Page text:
The result of the Glenrothes by-election, which shocked many political pundits, has been thrown into doubt after the records of everyone who voted in last year's crucial by-election have gone missing.
The SNP is calling for an inquiry when it emerged all the marked electoral registers for the by-election, so crucial for Brown's credibility, had been lost by the courts.
November's by-election result surprised many pundits including the Orange Party, who predicted an SNP win.
Brown had staked everything on Glenrothes but even the prime minister and wife Sarah couldn't stem the tide, with the Scottish Labour Party holding onto the Glenrothes seat in Fife by a slim six thousand plus.
The SNP were out-gunned and out-manoeuvred, as the government pulled out all the stops to make sure New Labour did not suffer a humiliating defeat, particularly in Brown's back-yard.
But if Brown couldn't pull it off there, all credibility would be lost. The sight of the first lady of Downing Street campaigning, in what was after all a minor by-election, raised a few eye brows at the time.
Tricia Marwick, Nationalist MSP for Central Fife, said the blunder over the missing records was "beyond belief" and called for an independent inquiry, adding: "It is almost beyond belief that a by-election which attracted media coverage throughout the UK, which delivered such a surprise result and had a much higher turnout than anticipated, now has no records to show who actually voted."
Meanwhile a question marks hang over around 7,000 requests made for postal votes very shortly before the election.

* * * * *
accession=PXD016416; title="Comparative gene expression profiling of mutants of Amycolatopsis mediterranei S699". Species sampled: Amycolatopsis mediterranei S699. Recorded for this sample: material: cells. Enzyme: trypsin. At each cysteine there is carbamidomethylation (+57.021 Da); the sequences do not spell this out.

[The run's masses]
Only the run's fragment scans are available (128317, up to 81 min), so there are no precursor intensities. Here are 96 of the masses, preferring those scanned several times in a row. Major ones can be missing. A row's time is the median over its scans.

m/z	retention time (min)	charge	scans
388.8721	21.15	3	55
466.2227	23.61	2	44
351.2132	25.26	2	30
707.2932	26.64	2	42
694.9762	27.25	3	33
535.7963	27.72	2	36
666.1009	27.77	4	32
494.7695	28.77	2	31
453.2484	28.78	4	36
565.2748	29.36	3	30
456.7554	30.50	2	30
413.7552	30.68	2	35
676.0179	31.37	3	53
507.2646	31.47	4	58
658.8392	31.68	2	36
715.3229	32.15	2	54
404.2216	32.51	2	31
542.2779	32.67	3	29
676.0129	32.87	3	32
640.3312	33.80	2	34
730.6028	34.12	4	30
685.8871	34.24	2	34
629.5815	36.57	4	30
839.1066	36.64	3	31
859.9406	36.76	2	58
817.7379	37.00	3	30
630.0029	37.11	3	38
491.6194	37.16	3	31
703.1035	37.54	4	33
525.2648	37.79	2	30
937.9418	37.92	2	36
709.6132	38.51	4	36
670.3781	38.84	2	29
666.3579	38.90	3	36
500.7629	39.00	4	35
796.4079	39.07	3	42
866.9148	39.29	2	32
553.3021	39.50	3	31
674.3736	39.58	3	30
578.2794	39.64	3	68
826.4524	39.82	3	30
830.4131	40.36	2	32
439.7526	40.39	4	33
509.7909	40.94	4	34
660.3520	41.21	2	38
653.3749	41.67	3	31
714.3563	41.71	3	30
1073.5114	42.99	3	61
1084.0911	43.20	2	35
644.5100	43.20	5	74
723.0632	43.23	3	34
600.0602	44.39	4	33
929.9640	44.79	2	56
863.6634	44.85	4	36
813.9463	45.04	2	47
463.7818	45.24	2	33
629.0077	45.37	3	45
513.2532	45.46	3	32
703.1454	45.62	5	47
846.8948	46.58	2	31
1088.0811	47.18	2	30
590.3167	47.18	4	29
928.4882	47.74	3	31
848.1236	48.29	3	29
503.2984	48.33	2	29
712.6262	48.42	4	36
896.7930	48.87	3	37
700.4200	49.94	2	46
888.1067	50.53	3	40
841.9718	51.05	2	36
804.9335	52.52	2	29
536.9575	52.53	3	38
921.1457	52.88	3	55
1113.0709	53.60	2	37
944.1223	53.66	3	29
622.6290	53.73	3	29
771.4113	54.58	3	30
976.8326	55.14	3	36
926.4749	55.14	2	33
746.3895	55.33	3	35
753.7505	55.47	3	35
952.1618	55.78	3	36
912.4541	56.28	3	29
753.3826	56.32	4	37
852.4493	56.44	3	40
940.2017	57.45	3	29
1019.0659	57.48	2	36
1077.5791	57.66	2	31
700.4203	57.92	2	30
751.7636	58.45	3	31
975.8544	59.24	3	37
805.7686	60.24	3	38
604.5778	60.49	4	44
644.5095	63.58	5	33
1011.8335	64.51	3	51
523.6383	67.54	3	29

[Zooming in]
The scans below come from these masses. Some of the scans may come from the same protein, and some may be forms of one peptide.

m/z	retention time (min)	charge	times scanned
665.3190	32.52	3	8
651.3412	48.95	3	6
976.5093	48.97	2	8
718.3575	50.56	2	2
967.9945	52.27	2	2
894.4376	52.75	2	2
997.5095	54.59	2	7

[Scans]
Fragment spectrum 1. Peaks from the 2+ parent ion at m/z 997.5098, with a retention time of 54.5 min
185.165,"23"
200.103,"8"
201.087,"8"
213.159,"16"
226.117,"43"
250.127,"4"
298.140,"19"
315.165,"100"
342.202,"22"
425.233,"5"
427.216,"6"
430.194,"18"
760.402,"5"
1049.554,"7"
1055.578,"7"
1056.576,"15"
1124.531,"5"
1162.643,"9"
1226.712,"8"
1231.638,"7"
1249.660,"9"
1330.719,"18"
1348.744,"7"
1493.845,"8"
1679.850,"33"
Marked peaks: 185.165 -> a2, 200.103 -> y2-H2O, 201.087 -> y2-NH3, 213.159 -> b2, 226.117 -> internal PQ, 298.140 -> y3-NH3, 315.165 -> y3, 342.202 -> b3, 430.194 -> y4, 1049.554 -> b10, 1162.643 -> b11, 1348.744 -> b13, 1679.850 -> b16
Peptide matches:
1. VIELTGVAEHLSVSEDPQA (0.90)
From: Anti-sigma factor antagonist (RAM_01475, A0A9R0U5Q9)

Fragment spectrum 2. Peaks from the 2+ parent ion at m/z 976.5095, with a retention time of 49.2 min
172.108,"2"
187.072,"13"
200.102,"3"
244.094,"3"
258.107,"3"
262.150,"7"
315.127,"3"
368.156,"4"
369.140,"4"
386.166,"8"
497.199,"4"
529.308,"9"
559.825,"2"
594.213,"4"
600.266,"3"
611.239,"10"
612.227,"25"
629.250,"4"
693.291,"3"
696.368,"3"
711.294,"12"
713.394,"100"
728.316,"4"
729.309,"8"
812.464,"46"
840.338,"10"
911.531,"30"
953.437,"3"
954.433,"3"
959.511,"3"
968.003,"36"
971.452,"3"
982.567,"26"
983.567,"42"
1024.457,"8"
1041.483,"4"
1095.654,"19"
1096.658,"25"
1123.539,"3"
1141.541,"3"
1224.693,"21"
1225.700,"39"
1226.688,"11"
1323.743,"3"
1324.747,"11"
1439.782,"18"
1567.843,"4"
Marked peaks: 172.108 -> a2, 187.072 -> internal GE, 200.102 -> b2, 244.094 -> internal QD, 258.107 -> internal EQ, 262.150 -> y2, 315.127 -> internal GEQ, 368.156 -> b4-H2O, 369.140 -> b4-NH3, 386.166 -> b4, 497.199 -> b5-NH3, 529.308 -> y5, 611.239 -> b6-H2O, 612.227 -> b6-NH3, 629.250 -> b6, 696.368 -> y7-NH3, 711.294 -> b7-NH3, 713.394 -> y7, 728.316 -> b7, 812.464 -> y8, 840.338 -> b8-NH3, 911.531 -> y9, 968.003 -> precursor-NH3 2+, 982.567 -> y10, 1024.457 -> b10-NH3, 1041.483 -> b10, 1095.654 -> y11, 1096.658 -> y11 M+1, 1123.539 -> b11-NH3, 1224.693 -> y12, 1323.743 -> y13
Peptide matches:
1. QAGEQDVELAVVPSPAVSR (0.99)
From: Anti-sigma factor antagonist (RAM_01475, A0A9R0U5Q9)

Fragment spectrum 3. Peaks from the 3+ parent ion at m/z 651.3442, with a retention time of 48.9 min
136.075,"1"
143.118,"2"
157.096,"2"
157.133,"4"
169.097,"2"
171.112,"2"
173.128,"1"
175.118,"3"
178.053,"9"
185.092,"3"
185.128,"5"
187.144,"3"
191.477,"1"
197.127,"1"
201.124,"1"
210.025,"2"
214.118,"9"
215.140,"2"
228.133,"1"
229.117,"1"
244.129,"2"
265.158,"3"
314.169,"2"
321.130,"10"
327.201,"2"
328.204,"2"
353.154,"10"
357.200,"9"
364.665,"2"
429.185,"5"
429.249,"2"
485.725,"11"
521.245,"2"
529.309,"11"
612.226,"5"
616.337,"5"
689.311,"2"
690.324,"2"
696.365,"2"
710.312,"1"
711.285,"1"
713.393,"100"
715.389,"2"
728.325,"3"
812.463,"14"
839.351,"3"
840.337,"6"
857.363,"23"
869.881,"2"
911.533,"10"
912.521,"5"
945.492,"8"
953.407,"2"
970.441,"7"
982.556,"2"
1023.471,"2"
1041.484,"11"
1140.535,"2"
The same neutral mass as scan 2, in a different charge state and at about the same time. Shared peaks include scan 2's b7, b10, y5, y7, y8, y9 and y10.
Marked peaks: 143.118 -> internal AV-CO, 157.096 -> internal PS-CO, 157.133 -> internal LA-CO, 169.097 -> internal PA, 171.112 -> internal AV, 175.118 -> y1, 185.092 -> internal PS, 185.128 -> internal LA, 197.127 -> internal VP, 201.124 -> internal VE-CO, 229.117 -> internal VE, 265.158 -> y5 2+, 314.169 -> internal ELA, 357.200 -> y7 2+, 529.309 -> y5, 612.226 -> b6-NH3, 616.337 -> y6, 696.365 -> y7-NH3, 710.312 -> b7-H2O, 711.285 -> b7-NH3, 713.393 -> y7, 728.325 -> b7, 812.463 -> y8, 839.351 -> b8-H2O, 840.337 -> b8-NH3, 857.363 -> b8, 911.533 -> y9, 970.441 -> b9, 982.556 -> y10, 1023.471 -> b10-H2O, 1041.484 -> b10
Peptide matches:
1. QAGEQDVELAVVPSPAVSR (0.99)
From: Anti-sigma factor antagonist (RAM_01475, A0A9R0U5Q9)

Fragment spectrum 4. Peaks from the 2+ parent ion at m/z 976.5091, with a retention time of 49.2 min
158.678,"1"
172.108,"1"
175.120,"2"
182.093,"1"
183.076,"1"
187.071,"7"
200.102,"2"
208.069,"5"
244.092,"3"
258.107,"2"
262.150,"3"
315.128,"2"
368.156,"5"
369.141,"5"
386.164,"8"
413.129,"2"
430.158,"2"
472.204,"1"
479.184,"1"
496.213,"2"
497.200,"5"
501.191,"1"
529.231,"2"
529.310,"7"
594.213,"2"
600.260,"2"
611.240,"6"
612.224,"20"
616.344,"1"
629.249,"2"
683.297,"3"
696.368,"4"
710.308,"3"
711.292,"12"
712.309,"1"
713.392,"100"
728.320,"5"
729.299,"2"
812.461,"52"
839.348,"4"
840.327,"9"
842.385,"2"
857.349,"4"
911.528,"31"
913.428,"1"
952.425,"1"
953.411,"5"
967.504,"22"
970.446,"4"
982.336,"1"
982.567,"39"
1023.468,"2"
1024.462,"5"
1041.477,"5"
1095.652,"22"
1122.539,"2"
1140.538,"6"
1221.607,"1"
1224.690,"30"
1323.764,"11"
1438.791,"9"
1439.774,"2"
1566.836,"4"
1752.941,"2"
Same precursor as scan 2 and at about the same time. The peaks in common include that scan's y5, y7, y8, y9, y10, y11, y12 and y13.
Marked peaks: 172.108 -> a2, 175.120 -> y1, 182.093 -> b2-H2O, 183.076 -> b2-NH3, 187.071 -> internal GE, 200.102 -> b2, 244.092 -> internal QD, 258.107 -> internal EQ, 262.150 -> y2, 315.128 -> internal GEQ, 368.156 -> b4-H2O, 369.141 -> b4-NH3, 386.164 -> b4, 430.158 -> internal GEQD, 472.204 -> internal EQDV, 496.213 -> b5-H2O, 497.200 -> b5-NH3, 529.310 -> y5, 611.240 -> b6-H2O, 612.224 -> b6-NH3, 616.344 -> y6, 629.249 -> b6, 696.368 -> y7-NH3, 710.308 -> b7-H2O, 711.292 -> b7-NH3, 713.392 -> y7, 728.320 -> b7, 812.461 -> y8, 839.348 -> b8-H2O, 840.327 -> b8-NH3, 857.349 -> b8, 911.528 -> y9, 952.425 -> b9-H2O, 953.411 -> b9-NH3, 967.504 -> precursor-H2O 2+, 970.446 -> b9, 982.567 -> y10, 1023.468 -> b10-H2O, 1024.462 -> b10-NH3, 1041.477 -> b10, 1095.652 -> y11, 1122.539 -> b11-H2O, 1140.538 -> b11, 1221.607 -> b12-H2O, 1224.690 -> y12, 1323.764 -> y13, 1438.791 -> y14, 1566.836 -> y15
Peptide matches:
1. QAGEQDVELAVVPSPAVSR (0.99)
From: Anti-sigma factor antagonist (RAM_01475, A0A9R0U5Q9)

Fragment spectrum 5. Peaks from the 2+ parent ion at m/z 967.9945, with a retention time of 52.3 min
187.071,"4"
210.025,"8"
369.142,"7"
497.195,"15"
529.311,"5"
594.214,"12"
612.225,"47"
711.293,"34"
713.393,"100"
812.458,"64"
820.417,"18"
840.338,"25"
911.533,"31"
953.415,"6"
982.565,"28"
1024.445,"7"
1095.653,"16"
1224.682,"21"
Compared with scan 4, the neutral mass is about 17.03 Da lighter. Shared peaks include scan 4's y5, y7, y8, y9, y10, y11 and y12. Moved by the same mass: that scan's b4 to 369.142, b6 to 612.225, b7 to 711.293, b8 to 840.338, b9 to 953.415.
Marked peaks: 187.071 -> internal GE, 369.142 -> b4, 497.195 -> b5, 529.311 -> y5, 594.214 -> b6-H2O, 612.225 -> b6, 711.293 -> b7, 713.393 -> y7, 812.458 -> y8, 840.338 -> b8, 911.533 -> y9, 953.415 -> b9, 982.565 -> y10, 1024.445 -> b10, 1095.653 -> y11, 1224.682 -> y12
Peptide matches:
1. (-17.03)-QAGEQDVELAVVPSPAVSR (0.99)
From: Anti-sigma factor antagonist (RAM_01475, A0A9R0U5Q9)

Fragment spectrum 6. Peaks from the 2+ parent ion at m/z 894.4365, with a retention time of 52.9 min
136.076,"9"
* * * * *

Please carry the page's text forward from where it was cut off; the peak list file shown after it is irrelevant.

Schoolmaster and head of Brown's old school, Lindsay Roy, won the by-election on November 6 last year, polling 19,946 votes. SNP candidate Peter Grant, leader of Fife Council, came second with 13,209 votes, on a turnout of 52.37 per cent, which was higher than expected.
The Orange Party, like many was deeply suspicious over the timing and conduct of the election.
The date had been fixed for just after the US elections, to bury any likely defeat. Every opportunity was used by BBC 'news' to spin and drop political electioneering into the bulletins, hailing the final result with a "Labour victorious" headline.
In his victory speech, Roy took every opportunity to bang on about Brown with a speech that looked uncannily like it had been written by Downing Street:
"I pledge my support to the leader of this country ... Someone who has worked very hard on behalf of all of us, not just in Fife, but in Scotland and the UK during these volatile economic times."
Picture: Successful Scottish Labour Party candidate Lindsay Roy campaigning in the Glenrothes by-election